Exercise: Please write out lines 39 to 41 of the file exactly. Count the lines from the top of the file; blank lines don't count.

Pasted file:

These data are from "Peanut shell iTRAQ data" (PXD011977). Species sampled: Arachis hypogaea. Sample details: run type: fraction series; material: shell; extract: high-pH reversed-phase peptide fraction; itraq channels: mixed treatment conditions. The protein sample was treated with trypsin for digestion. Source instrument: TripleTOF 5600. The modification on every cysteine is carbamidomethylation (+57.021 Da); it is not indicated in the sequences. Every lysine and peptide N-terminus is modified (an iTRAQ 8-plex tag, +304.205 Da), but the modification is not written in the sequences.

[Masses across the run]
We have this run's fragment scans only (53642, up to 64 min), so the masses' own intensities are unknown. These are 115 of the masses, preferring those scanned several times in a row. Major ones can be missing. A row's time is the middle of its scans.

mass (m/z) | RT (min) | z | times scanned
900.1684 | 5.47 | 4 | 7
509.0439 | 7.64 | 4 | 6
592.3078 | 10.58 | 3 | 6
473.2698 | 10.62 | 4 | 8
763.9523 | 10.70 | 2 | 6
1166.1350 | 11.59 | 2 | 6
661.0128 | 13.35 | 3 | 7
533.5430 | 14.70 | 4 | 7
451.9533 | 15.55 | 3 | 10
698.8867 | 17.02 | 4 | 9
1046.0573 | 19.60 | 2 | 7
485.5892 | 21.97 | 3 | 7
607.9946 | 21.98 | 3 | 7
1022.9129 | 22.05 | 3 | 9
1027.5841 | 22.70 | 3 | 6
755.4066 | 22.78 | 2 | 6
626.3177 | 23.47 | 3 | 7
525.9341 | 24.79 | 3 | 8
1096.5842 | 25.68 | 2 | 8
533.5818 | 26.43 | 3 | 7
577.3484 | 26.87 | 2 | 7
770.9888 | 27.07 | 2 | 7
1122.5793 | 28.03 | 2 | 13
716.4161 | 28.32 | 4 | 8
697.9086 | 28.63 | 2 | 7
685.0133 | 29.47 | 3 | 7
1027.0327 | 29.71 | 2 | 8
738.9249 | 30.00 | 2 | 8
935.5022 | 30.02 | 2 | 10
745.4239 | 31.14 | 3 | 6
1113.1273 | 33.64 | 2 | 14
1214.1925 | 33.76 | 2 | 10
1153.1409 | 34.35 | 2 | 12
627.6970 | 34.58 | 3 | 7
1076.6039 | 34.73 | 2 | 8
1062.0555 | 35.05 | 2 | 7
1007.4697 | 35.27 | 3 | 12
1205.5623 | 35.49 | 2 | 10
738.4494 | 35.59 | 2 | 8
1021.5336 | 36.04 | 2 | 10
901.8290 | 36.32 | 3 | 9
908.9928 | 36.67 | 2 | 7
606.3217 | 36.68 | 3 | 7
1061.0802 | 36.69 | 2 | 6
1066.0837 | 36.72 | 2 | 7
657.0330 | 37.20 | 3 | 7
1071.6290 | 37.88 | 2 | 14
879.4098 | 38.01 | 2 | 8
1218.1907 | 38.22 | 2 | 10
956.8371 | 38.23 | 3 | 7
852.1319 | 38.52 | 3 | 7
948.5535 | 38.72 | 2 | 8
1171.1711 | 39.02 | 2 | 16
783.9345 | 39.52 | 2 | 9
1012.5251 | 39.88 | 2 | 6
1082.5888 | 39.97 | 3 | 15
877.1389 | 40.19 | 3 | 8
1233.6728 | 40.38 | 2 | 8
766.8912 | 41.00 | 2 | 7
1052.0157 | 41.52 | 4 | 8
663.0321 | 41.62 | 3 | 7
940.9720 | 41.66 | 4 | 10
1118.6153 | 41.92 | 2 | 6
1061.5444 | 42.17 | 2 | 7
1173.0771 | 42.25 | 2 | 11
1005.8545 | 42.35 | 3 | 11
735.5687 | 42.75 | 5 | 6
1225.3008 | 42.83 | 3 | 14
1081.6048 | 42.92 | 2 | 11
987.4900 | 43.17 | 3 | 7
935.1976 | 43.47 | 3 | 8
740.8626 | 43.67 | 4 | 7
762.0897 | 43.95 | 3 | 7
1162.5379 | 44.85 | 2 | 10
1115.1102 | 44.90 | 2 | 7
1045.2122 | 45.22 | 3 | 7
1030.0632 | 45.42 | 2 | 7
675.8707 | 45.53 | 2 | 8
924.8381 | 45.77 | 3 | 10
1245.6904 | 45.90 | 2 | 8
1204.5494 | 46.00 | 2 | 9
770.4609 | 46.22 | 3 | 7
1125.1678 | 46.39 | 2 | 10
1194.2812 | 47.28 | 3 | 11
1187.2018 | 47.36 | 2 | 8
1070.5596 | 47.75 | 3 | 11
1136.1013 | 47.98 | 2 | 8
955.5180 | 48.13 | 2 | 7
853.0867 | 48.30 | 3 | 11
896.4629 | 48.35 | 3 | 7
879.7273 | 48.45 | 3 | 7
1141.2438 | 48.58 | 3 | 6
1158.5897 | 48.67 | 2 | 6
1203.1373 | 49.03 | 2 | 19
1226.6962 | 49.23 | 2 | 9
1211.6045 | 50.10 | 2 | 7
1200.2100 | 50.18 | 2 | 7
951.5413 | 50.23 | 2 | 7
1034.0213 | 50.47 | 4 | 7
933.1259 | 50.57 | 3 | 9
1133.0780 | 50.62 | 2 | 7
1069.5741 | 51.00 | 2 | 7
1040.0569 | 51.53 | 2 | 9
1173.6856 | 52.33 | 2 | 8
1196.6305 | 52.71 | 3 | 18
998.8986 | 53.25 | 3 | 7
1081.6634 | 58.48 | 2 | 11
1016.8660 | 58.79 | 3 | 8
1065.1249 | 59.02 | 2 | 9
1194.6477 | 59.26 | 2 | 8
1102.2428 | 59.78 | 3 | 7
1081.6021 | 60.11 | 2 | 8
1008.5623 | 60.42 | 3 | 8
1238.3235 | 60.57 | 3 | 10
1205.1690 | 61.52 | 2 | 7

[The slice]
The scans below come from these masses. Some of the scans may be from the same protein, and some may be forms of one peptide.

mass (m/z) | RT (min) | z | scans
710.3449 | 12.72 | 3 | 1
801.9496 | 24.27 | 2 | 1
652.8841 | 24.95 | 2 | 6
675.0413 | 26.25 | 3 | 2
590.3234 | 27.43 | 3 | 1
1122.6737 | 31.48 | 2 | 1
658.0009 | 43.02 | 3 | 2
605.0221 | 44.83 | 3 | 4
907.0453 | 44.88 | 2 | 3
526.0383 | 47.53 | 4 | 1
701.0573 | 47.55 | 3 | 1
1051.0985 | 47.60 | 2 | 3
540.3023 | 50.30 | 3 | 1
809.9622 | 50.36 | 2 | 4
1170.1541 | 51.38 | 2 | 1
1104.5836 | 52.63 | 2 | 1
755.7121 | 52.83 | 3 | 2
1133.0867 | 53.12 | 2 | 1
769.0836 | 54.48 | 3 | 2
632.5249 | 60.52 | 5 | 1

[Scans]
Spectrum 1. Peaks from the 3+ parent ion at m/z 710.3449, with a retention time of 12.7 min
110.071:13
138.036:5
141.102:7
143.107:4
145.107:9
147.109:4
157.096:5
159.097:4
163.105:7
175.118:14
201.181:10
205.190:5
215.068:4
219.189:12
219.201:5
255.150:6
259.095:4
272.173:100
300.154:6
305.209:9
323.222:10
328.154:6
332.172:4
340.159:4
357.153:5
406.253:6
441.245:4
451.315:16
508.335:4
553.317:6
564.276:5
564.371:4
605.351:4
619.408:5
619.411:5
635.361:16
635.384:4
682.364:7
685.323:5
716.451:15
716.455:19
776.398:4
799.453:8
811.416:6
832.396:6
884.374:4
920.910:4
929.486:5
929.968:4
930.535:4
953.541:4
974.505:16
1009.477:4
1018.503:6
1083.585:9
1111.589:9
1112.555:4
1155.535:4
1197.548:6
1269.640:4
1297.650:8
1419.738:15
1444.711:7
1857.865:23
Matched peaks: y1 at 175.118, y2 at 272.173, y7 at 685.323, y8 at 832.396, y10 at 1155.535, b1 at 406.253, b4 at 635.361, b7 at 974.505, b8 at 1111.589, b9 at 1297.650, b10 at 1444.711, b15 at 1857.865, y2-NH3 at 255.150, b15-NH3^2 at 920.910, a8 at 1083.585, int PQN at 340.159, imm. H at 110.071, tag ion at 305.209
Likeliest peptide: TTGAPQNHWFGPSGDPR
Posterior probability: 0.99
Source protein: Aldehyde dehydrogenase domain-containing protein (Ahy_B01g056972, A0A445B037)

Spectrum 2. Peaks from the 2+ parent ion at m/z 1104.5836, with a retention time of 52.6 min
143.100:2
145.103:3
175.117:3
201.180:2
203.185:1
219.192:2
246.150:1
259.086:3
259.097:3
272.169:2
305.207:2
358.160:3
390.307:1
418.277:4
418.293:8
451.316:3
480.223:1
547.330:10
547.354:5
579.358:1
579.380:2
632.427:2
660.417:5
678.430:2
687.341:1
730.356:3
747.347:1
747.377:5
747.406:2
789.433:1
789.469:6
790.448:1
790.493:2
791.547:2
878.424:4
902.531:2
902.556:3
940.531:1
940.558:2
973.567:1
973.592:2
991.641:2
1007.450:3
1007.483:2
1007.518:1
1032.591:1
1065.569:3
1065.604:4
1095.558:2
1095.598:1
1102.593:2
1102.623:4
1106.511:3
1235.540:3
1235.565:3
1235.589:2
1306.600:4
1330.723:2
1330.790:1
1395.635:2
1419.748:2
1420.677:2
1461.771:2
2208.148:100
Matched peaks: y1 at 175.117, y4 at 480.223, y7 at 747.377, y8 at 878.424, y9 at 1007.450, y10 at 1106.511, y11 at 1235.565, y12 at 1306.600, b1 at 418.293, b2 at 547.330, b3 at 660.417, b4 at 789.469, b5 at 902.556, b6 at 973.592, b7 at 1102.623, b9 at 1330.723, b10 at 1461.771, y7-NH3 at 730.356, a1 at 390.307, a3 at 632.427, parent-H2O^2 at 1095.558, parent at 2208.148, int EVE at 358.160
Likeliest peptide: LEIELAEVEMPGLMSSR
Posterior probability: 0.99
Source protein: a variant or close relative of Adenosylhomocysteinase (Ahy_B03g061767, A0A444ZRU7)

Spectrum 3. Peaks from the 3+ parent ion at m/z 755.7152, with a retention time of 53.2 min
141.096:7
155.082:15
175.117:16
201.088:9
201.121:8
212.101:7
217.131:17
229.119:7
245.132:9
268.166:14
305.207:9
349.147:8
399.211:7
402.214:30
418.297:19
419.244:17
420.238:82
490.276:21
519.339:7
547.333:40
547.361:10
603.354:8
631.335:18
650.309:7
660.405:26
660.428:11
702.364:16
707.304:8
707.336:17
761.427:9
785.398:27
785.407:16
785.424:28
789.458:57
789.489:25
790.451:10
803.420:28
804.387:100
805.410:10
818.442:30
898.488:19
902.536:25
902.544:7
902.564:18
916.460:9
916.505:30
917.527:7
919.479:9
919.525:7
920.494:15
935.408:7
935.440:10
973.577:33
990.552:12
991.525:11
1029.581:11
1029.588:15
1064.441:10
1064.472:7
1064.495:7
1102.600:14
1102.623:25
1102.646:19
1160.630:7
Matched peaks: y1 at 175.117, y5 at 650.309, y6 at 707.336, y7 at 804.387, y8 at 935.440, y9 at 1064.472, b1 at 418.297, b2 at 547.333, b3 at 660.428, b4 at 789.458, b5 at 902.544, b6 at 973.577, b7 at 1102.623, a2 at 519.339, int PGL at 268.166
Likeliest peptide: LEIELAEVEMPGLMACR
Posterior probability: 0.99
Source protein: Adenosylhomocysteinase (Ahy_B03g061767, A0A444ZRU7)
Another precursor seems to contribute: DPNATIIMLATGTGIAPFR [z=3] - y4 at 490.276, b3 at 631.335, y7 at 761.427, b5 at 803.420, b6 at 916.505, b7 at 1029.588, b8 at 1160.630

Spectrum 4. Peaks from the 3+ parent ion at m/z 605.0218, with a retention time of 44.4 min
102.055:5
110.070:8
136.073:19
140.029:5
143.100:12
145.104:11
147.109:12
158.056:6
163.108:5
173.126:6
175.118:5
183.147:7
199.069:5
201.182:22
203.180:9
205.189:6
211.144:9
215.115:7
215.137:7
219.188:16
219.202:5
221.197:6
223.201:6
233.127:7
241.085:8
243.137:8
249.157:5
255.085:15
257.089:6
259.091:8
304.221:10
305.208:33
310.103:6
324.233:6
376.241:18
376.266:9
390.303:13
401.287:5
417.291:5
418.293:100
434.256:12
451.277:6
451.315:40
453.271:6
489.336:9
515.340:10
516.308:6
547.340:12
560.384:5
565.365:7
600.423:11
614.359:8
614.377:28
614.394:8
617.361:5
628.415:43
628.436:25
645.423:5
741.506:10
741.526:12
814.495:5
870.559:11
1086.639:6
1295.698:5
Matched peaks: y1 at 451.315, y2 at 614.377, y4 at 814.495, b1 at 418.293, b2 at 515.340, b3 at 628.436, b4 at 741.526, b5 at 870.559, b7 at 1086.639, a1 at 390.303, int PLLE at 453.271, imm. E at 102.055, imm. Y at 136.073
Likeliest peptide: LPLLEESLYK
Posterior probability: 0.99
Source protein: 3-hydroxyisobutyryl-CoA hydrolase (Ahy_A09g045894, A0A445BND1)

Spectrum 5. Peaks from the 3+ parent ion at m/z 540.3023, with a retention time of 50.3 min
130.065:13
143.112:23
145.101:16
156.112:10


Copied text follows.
1076.6039 | 34.73 | 2 | 8
1062.0555 | 35.05 | 2 | 7
1007.4697 | 35.27 | 3 | 12